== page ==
Virgin Galactic Clarifies Status of SpaceShipTwo Engine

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Hybrid engine test at the Mojave Air and Space Port on Jan. 23, 2013. (Credit: Douglas Messier)

The latest edition of The Lurio Report includes an update on Virgin Galactic’s testing of SpaceShipTwo. I’m reproducing the relevant excerpt from it with the original bold emphasis included:

Around the same time stories were again heard that the present engine design would not be able to attain space altitude – at least not with a full compliment of six passengers and two crew.  Will Pomerantz, VP of Special Projects for Virgin Galactic, said in response to my query that, “Mojave’s certainly full of rumors, so it’s good to have a chance to clarify.  On the basis of the great results from PF01 and PF02 [the first two powered flights], coupled with continued ground testing, we do expect the present hybrid motor to be capable of carrying passengers into space.  As always, we’ll continue to look at a variety of ways to improve the motor’s performance and cost-effectiveness.”  (Later Pomerantz confirmed that he was referring to a full complement of passengers and crew when using the hybrid motor.)

He added that while Scaled is not working on any liquid engines Virgin Galactic is, though only for the LauncherOne orbital rocket which will be released from the WhiteKnightTwo (WK2) aircraft.

This is really interesting. Let’s dissect this statement one clarification at a time.

Around the same time stories were again heard that the present engine design would not be able to attain space altitude – at least not with a full compliment of six passengers and two crew.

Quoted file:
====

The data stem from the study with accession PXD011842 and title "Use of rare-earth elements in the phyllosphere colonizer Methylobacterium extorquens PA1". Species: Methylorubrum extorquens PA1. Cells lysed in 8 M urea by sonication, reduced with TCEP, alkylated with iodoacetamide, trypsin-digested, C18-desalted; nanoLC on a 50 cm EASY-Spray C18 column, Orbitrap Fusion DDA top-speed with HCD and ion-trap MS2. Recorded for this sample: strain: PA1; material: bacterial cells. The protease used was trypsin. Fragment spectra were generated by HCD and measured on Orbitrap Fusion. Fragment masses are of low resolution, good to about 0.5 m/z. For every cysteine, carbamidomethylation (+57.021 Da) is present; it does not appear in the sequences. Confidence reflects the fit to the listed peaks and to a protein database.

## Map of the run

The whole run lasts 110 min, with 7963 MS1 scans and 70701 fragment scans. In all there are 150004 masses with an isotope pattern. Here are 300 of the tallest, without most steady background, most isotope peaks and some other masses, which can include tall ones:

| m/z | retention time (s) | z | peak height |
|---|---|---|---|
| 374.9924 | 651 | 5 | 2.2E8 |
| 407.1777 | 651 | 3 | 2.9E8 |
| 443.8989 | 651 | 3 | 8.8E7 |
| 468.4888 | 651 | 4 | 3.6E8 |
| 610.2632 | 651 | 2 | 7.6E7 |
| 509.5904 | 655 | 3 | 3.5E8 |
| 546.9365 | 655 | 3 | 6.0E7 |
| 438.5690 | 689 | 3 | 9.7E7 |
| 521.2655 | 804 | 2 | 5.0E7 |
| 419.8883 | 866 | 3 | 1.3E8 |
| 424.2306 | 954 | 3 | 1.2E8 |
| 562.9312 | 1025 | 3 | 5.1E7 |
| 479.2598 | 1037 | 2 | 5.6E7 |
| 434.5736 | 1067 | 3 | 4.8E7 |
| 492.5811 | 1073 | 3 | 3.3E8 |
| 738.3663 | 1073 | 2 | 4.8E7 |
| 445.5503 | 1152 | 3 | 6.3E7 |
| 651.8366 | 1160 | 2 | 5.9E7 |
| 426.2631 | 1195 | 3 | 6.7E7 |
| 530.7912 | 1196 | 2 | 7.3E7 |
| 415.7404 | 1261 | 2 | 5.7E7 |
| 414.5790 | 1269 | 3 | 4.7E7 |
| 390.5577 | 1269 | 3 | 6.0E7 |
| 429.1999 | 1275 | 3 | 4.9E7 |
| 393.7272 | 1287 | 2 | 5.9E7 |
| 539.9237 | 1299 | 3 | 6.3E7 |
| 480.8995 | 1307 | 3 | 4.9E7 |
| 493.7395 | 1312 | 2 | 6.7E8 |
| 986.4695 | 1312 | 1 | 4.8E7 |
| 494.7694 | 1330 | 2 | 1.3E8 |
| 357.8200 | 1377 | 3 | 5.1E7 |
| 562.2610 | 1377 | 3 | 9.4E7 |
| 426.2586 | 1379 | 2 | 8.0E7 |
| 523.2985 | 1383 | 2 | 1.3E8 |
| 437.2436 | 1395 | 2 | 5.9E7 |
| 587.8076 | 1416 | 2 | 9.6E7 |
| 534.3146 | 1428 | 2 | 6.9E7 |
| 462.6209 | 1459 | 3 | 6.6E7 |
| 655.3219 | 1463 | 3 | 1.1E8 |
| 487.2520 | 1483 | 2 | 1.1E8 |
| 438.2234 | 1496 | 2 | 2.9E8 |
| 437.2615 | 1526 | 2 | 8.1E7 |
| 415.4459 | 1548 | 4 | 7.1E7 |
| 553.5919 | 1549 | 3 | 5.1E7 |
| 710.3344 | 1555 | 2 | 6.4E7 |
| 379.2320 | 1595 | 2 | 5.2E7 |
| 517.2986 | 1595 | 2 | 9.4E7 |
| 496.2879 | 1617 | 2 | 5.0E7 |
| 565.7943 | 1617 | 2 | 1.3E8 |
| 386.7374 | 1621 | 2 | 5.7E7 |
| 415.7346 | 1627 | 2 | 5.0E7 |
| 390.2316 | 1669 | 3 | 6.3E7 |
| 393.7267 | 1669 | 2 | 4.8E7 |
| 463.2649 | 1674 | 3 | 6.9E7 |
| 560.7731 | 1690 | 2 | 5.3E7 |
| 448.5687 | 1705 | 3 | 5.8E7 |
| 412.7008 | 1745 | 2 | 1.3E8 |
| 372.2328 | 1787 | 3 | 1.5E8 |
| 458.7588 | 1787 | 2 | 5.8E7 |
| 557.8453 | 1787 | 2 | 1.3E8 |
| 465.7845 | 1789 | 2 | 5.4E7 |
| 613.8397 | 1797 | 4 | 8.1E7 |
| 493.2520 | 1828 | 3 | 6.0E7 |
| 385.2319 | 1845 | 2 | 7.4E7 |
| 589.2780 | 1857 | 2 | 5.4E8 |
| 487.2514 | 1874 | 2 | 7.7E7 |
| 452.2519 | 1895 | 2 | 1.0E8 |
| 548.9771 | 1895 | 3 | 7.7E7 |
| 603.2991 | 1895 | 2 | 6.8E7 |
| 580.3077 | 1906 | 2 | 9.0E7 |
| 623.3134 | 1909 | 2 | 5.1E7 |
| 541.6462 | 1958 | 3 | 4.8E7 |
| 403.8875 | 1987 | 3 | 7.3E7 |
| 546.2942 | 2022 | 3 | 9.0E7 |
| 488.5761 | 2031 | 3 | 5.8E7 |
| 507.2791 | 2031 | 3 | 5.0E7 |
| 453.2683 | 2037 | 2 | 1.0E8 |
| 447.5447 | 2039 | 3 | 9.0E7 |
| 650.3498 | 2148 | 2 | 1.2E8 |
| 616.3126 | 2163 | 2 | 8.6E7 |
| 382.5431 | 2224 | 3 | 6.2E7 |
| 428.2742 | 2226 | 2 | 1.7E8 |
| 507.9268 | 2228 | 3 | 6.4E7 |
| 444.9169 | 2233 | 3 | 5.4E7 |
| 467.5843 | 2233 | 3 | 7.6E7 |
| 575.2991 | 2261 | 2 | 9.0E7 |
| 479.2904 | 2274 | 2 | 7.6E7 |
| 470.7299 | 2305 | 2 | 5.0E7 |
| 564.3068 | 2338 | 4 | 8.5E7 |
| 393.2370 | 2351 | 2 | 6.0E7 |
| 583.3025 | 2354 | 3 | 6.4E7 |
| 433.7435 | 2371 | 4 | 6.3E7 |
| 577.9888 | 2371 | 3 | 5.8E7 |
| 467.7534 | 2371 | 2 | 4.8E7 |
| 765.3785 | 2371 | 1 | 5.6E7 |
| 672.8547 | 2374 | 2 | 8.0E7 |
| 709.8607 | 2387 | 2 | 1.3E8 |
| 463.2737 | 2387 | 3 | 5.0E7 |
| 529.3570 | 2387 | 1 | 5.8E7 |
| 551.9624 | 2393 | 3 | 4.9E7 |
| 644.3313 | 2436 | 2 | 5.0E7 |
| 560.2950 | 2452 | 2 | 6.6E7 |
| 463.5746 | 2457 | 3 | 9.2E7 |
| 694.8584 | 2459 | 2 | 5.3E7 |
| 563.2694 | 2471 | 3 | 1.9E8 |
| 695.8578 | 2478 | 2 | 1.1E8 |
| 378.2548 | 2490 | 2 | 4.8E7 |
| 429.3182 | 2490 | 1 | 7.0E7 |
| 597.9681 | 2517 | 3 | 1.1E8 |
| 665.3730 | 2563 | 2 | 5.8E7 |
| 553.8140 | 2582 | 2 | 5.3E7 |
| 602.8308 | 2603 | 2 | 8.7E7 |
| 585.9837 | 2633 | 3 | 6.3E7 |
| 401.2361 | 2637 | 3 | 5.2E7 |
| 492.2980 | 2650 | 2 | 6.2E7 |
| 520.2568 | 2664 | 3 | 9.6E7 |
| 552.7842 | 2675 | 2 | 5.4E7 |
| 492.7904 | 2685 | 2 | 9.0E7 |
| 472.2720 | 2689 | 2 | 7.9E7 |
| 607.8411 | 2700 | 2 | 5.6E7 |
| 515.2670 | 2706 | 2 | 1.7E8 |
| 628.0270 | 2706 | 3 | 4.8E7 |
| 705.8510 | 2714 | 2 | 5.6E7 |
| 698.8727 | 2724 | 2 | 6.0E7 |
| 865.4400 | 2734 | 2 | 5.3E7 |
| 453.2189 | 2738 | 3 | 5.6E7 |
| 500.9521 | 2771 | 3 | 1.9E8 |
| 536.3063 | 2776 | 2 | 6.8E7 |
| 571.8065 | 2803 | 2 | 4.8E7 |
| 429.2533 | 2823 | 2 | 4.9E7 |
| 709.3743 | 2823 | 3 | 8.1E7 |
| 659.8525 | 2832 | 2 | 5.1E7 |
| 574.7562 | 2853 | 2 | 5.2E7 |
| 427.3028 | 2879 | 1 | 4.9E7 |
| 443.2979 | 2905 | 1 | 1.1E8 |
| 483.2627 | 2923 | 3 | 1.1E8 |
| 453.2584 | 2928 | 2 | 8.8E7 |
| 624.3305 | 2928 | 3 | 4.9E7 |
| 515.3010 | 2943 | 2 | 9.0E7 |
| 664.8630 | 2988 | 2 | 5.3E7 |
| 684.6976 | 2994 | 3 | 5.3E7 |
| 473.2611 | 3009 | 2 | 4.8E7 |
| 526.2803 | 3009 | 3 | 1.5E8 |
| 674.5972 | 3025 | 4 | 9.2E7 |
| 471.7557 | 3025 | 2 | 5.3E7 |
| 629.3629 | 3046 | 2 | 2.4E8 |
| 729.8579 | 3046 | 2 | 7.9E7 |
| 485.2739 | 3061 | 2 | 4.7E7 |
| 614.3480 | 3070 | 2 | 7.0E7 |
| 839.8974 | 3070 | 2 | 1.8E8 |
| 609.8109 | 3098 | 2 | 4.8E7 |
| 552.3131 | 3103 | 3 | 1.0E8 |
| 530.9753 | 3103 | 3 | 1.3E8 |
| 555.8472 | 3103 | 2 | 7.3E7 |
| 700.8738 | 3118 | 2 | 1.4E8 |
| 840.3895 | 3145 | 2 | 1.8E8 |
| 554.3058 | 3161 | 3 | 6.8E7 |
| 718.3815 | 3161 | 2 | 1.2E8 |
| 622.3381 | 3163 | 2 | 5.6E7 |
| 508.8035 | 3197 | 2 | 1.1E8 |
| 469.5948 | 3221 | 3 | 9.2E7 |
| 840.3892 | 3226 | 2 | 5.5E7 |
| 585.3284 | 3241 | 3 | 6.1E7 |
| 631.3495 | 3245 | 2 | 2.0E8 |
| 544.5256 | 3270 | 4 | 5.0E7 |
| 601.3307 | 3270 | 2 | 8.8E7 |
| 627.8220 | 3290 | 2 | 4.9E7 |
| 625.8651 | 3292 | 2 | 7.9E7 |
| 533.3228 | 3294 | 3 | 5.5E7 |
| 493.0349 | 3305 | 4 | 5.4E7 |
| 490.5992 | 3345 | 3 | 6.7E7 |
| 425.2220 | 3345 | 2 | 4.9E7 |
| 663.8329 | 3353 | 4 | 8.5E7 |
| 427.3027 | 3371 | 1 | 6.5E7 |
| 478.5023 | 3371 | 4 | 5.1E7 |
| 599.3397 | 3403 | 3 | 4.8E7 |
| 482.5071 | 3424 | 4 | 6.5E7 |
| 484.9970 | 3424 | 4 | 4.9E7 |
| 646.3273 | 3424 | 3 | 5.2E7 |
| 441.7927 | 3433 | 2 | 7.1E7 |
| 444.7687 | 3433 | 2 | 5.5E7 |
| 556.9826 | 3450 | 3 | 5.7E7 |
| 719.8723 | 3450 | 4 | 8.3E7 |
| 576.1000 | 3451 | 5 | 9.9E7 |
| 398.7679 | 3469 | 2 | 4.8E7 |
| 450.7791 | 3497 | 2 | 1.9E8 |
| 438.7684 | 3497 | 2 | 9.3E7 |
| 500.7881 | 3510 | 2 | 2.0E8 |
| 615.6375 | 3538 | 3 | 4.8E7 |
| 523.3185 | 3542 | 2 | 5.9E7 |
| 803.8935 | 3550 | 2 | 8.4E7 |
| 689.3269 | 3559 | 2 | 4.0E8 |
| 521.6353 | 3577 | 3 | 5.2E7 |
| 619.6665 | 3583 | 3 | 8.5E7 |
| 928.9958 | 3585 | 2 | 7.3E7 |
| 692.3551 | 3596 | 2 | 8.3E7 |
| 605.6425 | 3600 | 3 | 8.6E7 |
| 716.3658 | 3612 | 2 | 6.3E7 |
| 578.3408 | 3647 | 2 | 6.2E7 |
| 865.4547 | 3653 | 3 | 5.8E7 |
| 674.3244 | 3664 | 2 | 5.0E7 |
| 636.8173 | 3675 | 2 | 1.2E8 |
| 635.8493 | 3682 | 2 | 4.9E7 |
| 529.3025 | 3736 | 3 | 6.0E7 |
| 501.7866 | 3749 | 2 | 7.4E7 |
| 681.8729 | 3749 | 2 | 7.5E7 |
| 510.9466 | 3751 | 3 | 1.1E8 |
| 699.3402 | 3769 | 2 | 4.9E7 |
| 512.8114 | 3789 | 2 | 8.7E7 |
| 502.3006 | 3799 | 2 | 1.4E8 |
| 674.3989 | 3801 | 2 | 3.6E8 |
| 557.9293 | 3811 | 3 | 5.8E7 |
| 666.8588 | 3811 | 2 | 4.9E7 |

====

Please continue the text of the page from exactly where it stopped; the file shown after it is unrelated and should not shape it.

Those are my stories.1 I am, as near as I know, the only one writing about it.2

Will Pomerantz, VP of Special Projects for Virgin Galactic, said in response to my query that, “Mojave’s certainly full of rumors, so it’s good to have a chance to clarify. 

These are not rumors. They are accurate reports. They have been persistent and consistent for more than four years. My confidence in the sources and the accuracy of their information has only increased during that time.

On the basis of the great results from PF01 and PF02 [the first two powered flights], coupled with continued ground testing, we do expect the present hybrid motor to be capable of carrying passengers into space….” (Later Pomerantz confirmed that he was referring to a full complement of passengers and crew when using the hybrid motor.) 

This is an interesting statement. Note that he says they “expect” the present hybrid motor to reach space with a full load of passengers. I would think that after 9 years of development and with a flight into space now reportedly set for February, there would be a more definite statement that this on the status of the engine and its capabilities. (I’ll note the February spaceflight estimate came from Richard Branson, who’s consistently overly optimistic about such things.)

I would think that the engine would have been fully tested on the ground at full thrust and for full duration by now. And further, that Virgin Galactic would have released a video showing such a test and released details of it. My sources say the nitrous oxide-rubber hybrid has never had a full duration hot fire at full power. Further, they say the engine isn’t powerful enough to get the ship all the way to space.

As always, we’ll continue to look at a variety of ways to improve the motor’s performance and cost-effectiveness.”